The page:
Quest announces exciting changes to support new government strategy
Quest, the sport and leisure industry’s leading quality scheme, has announced a raft of changes aimed at making it even stronger and more relevant, in line with both government and Sport England thinking.
The changes, unveiled at the annual Quest & NBS Conference in Loughborough on 10 February, will be rolled out this autumn and are designed to support Sport England as it works towards the goals of the government’s new strategy on sport.
Caroline Constantine, Quest’s operations director, said: “Quest needs to adapt to changing landscape of the industry and the increasing diversity of facilities and teams participating in the scheme, who will now be challenged even further in order to pass the assessment.”
Key changes include:
• The Quest Facility Management and Quest Sports Development categories are to be rebranded. While the name for Quest Facility Management is only changing marginally to Quest for Facilities, Quest Sports Development will become Quest for Active Communities, to reflect the government and Sport England’s increased emphasis on community and health outcomes.
Paul Brivio, Quest’s sports development manager, said: “We’re not abandoning the concept of Sports Development – we’re going to embed it in Active Communities. We need to update our guidance for the old Sports Development modules, particularly for those that now apply to Facility Management.”
• A newly appointed head of community and wellbeing, Matt Charles, will work to help centres and teams achieve strong community and health outcomes. “We need to put equity and access issues firmly on the agenda, and we need to work closely with the health sector to make sure the guidance we give is fit for purpose,” said Brivio.
• In Quest for Facilities, Programming will become a core day-one module instead of an optional day-two module in the first year of Quest Plus – the two-year assessment cycle completed by the majority of sport and leisure centres that sign up to the scheme. Year one of Quest Plus comprises a mystery visit and a two-day assessment. Operators take eight core modules on day one, plus five modules of their choice on day two.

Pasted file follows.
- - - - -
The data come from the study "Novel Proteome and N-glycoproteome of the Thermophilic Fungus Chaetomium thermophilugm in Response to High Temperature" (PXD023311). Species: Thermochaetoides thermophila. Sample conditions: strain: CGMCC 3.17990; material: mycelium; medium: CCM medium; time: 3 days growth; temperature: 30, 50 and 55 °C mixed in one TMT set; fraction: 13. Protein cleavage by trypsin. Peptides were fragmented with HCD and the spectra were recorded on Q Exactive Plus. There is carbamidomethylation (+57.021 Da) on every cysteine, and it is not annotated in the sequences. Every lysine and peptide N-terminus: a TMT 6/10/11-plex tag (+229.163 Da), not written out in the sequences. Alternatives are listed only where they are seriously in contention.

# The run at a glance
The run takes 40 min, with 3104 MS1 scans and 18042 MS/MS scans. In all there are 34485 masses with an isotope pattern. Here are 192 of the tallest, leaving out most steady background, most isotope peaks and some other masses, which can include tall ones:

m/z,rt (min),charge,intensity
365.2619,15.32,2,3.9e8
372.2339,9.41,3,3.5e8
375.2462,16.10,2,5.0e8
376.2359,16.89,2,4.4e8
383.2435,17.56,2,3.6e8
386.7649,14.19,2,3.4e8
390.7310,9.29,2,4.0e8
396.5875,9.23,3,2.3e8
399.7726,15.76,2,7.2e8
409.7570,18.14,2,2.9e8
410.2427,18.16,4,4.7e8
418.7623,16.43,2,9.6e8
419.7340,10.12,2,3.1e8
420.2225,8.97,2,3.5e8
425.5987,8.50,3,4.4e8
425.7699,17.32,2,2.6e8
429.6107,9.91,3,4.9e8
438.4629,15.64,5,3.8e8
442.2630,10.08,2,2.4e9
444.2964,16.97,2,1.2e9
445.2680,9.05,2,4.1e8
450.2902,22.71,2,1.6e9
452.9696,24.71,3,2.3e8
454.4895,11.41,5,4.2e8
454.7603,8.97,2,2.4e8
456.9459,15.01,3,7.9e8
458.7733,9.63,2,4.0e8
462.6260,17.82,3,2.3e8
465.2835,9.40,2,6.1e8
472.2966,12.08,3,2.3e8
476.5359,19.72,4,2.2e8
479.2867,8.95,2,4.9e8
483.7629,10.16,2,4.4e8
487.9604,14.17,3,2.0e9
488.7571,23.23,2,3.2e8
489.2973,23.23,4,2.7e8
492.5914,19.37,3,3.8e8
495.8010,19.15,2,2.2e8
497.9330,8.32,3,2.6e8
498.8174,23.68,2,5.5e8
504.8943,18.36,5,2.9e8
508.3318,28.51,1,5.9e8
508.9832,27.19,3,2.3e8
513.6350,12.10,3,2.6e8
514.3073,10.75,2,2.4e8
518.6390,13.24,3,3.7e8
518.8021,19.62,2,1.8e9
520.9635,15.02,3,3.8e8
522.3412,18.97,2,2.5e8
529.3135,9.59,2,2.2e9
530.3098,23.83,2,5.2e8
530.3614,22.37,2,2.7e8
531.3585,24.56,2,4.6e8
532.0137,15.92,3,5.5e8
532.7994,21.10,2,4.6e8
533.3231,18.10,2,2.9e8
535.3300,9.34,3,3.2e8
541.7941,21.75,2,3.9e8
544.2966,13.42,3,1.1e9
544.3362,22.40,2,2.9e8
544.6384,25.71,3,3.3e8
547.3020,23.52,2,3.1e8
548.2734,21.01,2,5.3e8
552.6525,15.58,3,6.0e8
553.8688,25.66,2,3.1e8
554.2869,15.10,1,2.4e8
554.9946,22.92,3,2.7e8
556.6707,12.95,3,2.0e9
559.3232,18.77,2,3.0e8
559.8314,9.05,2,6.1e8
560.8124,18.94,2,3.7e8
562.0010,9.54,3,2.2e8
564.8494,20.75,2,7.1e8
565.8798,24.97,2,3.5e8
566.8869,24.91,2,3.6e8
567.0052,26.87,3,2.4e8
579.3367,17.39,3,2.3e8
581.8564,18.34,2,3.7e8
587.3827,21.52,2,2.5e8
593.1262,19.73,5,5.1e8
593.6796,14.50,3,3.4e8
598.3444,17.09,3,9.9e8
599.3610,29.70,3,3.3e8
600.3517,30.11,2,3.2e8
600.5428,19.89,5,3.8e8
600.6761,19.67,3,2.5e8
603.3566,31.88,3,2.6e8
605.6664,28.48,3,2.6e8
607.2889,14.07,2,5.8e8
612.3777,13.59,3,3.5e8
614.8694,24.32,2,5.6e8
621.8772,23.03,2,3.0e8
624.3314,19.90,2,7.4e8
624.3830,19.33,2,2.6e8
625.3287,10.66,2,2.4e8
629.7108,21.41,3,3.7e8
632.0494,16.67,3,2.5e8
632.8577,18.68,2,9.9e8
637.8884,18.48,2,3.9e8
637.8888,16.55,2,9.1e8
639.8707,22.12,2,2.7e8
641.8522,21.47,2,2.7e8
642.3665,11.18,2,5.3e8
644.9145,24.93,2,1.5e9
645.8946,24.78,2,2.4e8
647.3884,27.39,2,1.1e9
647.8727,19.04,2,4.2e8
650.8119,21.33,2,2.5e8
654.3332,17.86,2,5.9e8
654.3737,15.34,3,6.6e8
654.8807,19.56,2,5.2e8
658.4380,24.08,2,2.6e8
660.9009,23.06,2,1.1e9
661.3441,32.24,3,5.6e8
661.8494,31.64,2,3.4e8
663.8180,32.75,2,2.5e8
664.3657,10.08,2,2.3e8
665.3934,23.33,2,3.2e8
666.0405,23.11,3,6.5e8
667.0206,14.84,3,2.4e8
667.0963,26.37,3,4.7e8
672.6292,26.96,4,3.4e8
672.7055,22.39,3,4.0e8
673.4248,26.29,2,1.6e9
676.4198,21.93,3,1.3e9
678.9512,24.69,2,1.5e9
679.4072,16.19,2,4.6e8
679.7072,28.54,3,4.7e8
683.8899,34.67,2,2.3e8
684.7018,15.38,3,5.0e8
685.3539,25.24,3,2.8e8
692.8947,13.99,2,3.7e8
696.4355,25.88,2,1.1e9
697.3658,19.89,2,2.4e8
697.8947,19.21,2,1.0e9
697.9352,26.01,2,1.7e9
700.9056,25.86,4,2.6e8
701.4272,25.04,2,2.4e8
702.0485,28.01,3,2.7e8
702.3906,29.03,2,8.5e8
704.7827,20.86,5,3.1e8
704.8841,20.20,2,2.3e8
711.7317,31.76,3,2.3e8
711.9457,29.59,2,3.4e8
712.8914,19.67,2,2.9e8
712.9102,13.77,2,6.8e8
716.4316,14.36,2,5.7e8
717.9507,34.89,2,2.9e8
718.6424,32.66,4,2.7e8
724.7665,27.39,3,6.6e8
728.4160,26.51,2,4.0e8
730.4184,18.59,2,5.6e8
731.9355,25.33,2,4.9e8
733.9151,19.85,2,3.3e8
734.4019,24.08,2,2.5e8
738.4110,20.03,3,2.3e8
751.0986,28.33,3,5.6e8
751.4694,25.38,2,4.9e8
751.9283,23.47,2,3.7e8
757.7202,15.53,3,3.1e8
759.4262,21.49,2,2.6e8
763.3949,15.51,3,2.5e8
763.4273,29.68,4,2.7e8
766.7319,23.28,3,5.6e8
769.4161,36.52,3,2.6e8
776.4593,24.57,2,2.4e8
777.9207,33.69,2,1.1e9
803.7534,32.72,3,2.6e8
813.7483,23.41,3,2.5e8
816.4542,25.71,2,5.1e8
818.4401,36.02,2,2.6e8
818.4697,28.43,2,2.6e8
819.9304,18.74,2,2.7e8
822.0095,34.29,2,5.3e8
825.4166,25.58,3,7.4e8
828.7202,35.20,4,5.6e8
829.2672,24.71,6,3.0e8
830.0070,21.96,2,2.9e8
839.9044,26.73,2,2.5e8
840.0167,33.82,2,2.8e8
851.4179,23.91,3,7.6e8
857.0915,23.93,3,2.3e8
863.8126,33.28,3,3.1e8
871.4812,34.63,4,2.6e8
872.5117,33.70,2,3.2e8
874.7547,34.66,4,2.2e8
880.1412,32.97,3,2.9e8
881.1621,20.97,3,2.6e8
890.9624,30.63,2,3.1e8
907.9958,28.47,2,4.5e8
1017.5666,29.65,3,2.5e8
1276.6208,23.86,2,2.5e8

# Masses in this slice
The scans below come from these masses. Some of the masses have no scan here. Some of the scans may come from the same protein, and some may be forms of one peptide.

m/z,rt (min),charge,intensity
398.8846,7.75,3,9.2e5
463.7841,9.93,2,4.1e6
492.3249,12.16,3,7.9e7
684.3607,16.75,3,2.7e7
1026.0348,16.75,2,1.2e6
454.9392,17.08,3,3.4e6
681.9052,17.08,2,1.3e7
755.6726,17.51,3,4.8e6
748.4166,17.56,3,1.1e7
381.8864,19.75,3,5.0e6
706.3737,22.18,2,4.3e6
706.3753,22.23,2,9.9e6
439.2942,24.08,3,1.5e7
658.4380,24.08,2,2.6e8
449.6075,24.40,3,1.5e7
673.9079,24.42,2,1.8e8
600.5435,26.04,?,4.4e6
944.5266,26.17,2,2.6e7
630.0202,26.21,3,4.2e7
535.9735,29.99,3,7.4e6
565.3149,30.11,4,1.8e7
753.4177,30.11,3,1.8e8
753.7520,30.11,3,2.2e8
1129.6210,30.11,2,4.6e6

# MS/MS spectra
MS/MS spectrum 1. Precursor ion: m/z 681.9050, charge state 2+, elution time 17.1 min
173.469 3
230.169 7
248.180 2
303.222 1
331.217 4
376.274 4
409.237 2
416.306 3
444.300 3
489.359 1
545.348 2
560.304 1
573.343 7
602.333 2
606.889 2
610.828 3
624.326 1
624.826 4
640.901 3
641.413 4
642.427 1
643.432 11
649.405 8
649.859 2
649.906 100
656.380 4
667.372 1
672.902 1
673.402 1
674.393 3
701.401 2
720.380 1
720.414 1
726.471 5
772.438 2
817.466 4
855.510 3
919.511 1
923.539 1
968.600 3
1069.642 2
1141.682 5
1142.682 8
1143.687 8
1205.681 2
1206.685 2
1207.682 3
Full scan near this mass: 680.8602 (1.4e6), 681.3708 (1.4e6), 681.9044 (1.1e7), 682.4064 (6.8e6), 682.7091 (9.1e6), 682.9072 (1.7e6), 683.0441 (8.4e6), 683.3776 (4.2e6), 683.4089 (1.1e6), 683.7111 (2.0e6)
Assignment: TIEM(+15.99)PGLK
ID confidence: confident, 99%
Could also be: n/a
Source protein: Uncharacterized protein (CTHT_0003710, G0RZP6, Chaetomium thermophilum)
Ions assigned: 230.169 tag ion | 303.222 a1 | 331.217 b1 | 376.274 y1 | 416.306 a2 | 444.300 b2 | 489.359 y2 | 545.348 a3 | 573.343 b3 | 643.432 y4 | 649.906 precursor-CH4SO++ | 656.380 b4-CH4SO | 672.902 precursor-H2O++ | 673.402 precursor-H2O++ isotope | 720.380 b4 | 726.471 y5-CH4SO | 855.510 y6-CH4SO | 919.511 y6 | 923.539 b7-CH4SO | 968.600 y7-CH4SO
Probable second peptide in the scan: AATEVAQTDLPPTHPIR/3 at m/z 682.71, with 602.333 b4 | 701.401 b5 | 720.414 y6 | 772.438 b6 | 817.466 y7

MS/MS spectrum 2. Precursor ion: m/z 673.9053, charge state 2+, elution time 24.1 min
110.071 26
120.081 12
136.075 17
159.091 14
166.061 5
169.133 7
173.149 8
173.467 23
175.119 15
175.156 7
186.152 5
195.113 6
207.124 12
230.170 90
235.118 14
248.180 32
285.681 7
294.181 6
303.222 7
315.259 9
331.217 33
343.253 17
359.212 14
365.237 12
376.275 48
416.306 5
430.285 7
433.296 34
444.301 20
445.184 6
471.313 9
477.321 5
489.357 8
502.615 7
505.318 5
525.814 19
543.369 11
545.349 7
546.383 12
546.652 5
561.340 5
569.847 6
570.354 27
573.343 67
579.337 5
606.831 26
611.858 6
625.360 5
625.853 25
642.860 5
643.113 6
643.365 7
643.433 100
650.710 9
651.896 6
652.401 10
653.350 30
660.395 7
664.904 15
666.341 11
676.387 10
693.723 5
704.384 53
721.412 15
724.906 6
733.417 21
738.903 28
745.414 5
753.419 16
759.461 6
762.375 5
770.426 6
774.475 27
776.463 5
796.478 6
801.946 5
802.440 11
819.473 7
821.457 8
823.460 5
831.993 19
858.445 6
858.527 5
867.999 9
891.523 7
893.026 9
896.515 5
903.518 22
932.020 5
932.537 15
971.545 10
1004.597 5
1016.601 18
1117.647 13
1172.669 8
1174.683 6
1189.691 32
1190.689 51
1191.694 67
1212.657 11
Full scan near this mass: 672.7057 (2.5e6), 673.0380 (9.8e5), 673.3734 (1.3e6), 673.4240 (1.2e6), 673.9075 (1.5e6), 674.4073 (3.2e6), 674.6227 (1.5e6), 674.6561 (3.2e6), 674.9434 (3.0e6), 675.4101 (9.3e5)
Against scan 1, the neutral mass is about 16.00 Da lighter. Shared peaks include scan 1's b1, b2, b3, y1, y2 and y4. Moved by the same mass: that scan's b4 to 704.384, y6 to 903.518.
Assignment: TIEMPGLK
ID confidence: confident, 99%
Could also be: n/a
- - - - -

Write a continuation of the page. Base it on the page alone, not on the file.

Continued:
“Very few centres have picked Programming over the past five years, yet this is absolutely key to getting people into all activity areas of facilities – we so often see empty sport halls during the day,” said Constantine. According to Quest NBS data, less than five per cent of operators undertaking Quest Plus chose Programming in the 2014/2015 assessment cycle.
• Centres will no longer be able to pick only ‘safe’ modules on day two of Quest Plus. In the 2014/2015 cycle, Health and Safety and Swimming Lessons were the most popular options, chosen by 46 per cent and 29 per cent of operators respectively, while NBS was chosen by just 1 per cent (see ‘Quest of the Nation’ infographic). Moving ahead, modules will be grouped under four umbrellas – Engagement, Effectiveness, Fundamentals and Specifics – with operators allowed to select only one from each category plus a fifth of their choice.
• The Directional Review – the one-day assessment in year two which completes the Quest Plus cycle for facilities – will now be unannounced. The centre will only be given a window, not a specific day, when the assessor will be arriving.
• Also new to the Directional Review will be a compulsory NBS Efficiency Survey. “NBS is extremely important for Sport England and the industry to gather data, so we can see where we’re going in terms of effectiveness,” said Constantine. “It’s absolutely fundamental to measure performance.”
• Mystery visits will receive heavier weighting in order to ensure the customer experience is central to passing the assessment.
• A ‘Very Good’ banding is being introduced between ‘Good’ and ‘Excellent’ in response to popular demand.
• Quest’s toughest assessment, Stretch – which awards ‘Outstanding’ status to centres that have already achieved ‘Excellent’ in Quest Plus – is getting tougher, with assessments now taking place every year as opposed to every other year.
To better support facilities and teams as they go through the process, Quest and NBS will be launching a new and improved website later this year, offering access to online benchmarking and reports.
Further to this, the Quest team will continue to work with external partners. Brivio said: “We want to build on our existing and new partnerships with organisations from the County Sports Partnership Networks to the Premier League, Football League Trust and Sport4Development. The valuable learning these partnerships provide will help us improve the guidance we give to everyone who is Quest-registered.”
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For further information contact:
Rhianon Howells at Big Fish Public Relations
Tel: 01727 834629
Mob: 07967 551142
Quest is the UK quality scheme for sport and leisure. Managed by Right Directions in partnership with Leisure-net Solutions, it is a tool for continuous improvement, designed primarily for the management of leisure facilities and leisure development. Quest defines industry standards and good practice, and encourages their ongoing development and delivery within a customer-focused management framework.
The National Benchmarking Service (NBS) provides critical data on the performance of your leisure facility. Leisure-net Solutions, in partnership with Sport Industry Research Centre (SIRC) at Sheffield Hallam University, works on behalf of Sport England to provide a seamless, rigorous and valuable collection and analysis of participation, financial and customer satisfaction data. For more information, visit www.questnbs.org